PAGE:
There is a Tibetan saying that “Anyone with a mouth can sing, and with legs can dance.” Tibetans sing anytime or anywhere; whether they are working in the fields, grazing their animals on the grasslands or celebrating special occasions. Our music is woven by our history, land and spiritual beliefs.

I was born in exile, and it is music, first and foremost, that connects me to my Tibetan roots.

My parents were among the early wave of refugees who followed His Holiness, the Dalai Lama, into exile in 1959. Tibetan refugees went to start their new lives in various parts of India, but mainly in the south. Some, including my parents, settled in Darjeeling, a beautiful hill station in the east. Music made our simple lives in exile richer and happier.

I was introduced to music from a young age and vividly remember my father enjoying chang (Tibetan beer) with his friends, singing and making merry in the evenings. My mother also loved to sing and dance, so it was natural that when I went to the local Central School for Tibetans I joined the music group. We would perform on special Tibetan occasions like the Dalai Lama’s Birthday and Losar (Tibetan New Year), as well as at big Indian hotels in town. We also travelled to other places in India to participate in cultural competitions.

My father died when I was in Year 7. As the only son in our family, I felt a strong responsibility to support my mother and three sisters, so in addition to playing music, I did well in my studies and became a school prefect.

Good students were expected to go to university to study medicine or engineering, and I studied science in Years 11 and 12. That meant leaving Darjeeling to attend a school in Mungdod, in southern India. Compared to Darjeeling, Mungdod had a strong Tibetan community and it was there that I learned more about Tibet and our political struggle.

When I finished school I went to university to do a bachelor’s degree in science, which led to a job as a science teacher at the Tibetan school back in Darjeeling. Unfortunately the school had to close for a few years due to lack of funds.

 

While I was figuring out what to do next, I came to know about a course in teaching music in Dharamsala, the seat of the Tibetan Government-in-Exile. I had realised that music was part of my destiny and that I should embrace it whole-heartedly. While working as a science teacher I had often heard the dance teacher playing the dranyen – the Tibetan lute – in the neighbouring classroom. In my heart I wished to be in his place. My two-year training gave me a deep understanding of Tibetan music, art and culture. I found that being able to express myself through music boosted my esteem.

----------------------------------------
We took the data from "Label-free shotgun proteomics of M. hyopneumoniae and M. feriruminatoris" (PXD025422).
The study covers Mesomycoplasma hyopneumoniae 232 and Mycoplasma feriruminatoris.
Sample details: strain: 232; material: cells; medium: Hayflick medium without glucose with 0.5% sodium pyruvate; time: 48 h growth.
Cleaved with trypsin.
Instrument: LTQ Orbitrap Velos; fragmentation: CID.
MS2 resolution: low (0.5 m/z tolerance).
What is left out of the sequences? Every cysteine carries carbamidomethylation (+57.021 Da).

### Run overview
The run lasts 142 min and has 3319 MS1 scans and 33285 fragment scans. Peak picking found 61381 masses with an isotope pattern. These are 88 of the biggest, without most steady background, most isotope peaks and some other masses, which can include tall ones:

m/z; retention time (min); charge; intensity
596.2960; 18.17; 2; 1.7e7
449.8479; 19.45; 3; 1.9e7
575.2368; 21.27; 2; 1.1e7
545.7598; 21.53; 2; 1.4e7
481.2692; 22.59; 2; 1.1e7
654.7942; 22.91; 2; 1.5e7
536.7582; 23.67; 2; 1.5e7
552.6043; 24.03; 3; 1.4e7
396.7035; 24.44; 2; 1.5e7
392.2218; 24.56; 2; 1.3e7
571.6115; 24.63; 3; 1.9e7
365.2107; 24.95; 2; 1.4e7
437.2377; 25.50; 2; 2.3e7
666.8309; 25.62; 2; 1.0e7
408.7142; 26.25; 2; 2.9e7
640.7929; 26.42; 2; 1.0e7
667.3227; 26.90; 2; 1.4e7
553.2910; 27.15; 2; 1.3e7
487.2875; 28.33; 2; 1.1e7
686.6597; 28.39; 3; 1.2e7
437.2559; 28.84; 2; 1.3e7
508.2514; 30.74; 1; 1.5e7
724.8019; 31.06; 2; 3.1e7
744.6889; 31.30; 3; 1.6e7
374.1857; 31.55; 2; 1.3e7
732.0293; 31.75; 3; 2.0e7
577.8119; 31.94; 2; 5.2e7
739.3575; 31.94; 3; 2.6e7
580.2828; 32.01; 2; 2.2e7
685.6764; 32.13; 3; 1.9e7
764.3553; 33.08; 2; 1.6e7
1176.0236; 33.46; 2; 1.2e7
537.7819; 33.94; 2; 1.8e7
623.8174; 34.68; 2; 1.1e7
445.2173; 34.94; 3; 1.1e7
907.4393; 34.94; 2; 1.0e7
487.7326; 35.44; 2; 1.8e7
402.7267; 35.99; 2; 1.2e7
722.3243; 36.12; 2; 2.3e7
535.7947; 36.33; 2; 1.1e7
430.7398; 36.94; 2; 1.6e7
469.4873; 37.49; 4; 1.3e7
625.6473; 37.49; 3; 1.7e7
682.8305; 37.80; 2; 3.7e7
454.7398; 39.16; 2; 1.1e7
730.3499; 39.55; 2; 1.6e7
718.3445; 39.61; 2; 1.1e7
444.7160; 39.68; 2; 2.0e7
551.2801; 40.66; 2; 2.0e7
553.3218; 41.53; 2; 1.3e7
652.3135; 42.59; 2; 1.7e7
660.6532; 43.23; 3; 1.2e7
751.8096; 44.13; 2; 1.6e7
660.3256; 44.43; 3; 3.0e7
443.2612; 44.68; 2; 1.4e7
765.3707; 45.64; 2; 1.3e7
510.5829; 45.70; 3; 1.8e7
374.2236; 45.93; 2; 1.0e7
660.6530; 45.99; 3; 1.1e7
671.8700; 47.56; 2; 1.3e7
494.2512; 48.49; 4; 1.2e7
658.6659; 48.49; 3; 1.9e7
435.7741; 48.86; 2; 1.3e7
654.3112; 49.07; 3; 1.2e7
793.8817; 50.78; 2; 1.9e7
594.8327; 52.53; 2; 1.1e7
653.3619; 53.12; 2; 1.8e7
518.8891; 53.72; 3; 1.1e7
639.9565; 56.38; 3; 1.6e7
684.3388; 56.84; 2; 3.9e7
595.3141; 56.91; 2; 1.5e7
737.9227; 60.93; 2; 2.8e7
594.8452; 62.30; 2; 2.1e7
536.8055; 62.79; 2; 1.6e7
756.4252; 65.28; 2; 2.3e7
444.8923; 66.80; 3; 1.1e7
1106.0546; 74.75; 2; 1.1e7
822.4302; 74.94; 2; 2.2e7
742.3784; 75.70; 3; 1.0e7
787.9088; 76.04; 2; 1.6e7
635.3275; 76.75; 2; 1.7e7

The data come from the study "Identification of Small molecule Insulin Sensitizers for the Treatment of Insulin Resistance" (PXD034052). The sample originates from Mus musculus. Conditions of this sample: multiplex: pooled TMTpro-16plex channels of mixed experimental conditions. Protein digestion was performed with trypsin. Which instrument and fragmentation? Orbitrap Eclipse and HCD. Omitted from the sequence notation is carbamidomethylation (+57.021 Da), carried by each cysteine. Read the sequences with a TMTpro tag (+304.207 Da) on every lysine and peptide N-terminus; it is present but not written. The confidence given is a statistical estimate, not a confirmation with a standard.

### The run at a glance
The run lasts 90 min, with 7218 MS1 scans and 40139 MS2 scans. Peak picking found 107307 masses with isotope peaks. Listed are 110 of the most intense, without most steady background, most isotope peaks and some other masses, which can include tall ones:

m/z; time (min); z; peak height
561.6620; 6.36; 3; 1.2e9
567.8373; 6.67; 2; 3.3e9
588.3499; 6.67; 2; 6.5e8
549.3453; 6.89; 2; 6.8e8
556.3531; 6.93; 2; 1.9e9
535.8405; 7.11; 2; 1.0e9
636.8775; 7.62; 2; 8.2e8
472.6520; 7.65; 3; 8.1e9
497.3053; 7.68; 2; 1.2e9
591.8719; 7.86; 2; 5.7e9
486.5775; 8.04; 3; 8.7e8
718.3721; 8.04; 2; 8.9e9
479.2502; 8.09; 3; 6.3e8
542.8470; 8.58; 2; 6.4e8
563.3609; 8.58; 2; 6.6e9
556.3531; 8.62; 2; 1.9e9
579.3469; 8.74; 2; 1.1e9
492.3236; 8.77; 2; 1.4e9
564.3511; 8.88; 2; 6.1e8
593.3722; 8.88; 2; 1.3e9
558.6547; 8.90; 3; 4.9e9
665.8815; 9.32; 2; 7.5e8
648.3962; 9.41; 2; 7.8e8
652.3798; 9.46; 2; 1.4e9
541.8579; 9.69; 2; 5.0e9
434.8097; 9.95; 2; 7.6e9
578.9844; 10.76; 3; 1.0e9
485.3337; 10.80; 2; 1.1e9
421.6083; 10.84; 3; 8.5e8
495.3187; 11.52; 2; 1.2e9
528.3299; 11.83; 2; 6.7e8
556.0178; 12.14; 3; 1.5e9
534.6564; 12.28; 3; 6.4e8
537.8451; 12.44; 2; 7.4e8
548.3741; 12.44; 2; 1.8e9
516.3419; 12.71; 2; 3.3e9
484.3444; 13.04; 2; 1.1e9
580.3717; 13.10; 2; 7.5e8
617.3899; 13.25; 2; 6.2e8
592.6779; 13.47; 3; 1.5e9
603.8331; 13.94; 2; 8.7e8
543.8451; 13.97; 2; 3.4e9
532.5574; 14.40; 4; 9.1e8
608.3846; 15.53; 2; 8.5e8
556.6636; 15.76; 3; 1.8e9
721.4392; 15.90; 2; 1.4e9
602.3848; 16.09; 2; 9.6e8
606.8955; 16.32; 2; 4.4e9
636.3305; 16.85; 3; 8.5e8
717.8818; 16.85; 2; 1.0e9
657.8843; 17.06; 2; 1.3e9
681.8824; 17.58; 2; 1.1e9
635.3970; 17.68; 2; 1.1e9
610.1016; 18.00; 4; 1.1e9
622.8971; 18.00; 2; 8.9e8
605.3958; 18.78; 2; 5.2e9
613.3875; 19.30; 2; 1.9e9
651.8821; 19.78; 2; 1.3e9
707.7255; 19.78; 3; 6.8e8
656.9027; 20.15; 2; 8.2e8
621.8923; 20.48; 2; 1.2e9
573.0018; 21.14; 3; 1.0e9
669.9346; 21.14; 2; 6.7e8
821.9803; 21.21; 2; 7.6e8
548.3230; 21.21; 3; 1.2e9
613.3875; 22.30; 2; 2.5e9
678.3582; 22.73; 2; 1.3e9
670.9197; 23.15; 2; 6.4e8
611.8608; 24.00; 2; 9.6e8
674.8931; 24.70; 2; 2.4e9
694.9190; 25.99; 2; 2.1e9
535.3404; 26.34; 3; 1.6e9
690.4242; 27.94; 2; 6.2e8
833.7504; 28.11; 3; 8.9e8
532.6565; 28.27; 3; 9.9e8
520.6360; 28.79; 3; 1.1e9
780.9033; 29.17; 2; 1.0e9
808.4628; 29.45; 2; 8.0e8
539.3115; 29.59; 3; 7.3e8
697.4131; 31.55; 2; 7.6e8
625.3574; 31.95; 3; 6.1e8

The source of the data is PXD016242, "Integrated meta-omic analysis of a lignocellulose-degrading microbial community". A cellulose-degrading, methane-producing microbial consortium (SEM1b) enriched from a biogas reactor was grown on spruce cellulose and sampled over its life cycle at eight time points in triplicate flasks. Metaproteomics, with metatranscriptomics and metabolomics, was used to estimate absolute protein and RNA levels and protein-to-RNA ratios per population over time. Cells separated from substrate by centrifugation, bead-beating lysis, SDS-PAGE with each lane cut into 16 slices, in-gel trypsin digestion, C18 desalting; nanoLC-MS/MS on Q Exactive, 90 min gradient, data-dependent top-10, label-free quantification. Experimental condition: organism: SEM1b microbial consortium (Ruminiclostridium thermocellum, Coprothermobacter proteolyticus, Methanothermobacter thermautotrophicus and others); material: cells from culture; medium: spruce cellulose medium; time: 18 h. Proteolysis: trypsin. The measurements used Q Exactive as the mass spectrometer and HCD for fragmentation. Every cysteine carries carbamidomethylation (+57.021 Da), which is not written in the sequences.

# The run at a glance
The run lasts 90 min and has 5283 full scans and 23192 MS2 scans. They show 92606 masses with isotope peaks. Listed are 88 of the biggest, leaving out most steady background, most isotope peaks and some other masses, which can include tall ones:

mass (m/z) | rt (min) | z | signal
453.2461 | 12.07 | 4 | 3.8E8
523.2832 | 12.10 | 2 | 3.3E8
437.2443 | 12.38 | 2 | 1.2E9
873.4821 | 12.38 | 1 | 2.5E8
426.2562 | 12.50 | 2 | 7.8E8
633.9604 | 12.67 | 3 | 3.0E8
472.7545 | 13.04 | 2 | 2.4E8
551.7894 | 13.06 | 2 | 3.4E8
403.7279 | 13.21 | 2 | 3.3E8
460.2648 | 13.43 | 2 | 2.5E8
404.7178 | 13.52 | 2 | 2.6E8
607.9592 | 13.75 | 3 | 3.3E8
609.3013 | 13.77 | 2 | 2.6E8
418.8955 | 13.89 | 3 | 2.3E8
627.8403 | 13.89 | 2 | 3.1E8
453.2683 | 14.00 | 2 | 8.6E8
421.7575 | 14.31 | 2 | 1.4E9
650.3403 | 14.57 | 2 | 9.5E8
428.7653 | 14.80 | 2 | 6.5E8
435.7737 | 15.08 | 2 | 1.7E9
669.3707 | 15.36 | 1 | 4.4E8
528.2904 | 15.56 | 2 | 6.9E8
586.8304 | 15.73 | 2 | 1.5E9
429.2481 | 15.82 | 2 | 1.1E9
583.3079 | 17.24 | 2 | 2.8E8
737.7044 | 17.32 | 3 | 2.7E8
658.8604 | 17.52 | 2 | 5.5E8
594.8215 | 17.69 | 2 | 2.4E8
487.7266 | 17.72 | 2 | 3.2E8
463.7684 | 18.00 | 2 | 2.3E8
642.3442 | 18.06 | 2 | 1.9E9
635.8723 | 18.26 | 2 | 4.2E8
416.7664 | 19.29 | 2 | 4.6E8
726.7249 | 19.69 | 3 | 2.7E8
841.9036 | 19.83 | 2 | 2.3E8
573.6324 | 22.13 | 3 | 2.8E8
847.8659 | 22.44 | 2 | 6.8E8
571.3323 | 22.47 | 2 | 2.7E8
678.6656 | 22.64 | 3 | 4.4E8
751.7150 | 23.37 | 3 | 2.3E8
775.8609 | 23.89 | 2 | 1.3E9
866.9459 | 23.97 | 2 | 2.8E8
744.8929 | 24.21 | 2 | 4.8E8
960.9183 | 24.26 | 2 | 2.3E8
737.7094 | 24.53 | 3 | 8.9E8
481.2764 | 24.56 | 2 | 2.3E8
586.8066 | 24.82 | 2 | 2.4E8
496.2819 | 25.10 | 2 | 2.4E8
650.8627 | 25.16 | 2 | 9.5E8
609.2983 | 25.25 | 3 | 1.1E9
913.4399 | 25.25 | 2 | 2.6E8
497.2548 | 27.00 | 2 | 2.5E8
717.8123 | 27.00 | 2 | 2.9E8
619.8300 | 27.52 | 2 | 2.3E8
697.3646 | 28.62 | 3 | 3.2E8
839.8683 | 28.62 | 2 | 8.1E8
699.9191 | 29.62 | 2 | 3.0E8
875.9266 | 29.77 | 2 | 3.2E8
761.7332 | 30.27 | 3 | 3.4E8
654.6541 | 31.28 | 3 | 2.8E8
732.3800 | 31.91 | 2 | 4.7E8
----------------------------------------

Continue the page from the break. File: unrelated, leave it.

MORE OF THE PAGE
It was at the Tibetan Institute of Performing Arts in Dharamsala that I met my future wife, an Australian named Bridget. I was learning English from her and she was learning Tibetan and music from me. It was our shared passion for music, however, that brought us together. When Bridget had to return home, I went back to Darjeeling to work as a music teacher. I loved teaching music to kids and started a band with the students, ensuring all students in the school had the opportunity to play and enjoy music. It gave me great joy to pass on Tibet’s rich music and culture to the new generation of Tibetans.

In 2009 I moved to Australia to spend my life with Bridget. Now I work as a childcare teacher in Melbourne, a job that I love. Tibetan music is still a big part of my life; in my free time, I teach music to young Tibetans in Melbourne and perform at festivals. I’ve found that music is a wonderful way to share Tibetan culture, our struggle and our history with the world.

 

Through my music I can raise funds for projects I believe in. My friend Tenzin Lobsang and I have a small group – the Australia New Zealand Tibetan Youth – that raises funds for orphans in Tibet.

While I am able to freely play my music in Australia, many Tibetan artists in Tibet are denied this simple joy. Musicians in Tibet are like the unofficial spokespersons of our society. They use their music to celebrate our culture, remember our rich history and express their sadness over the political situation in Tibet. They also use their music to express their devotion to His Holiness the Dalai Lama, and other spiritual teachers. The musicians’ popularity is perceived as a threat by the Chinese government, which is why so many of them are arrested and imprisoned.

I long for the day when musicians in Tibet and in exile can unite and perform together. I long for the day when we can sing in freedom about Tibet’s natural beauty and culture.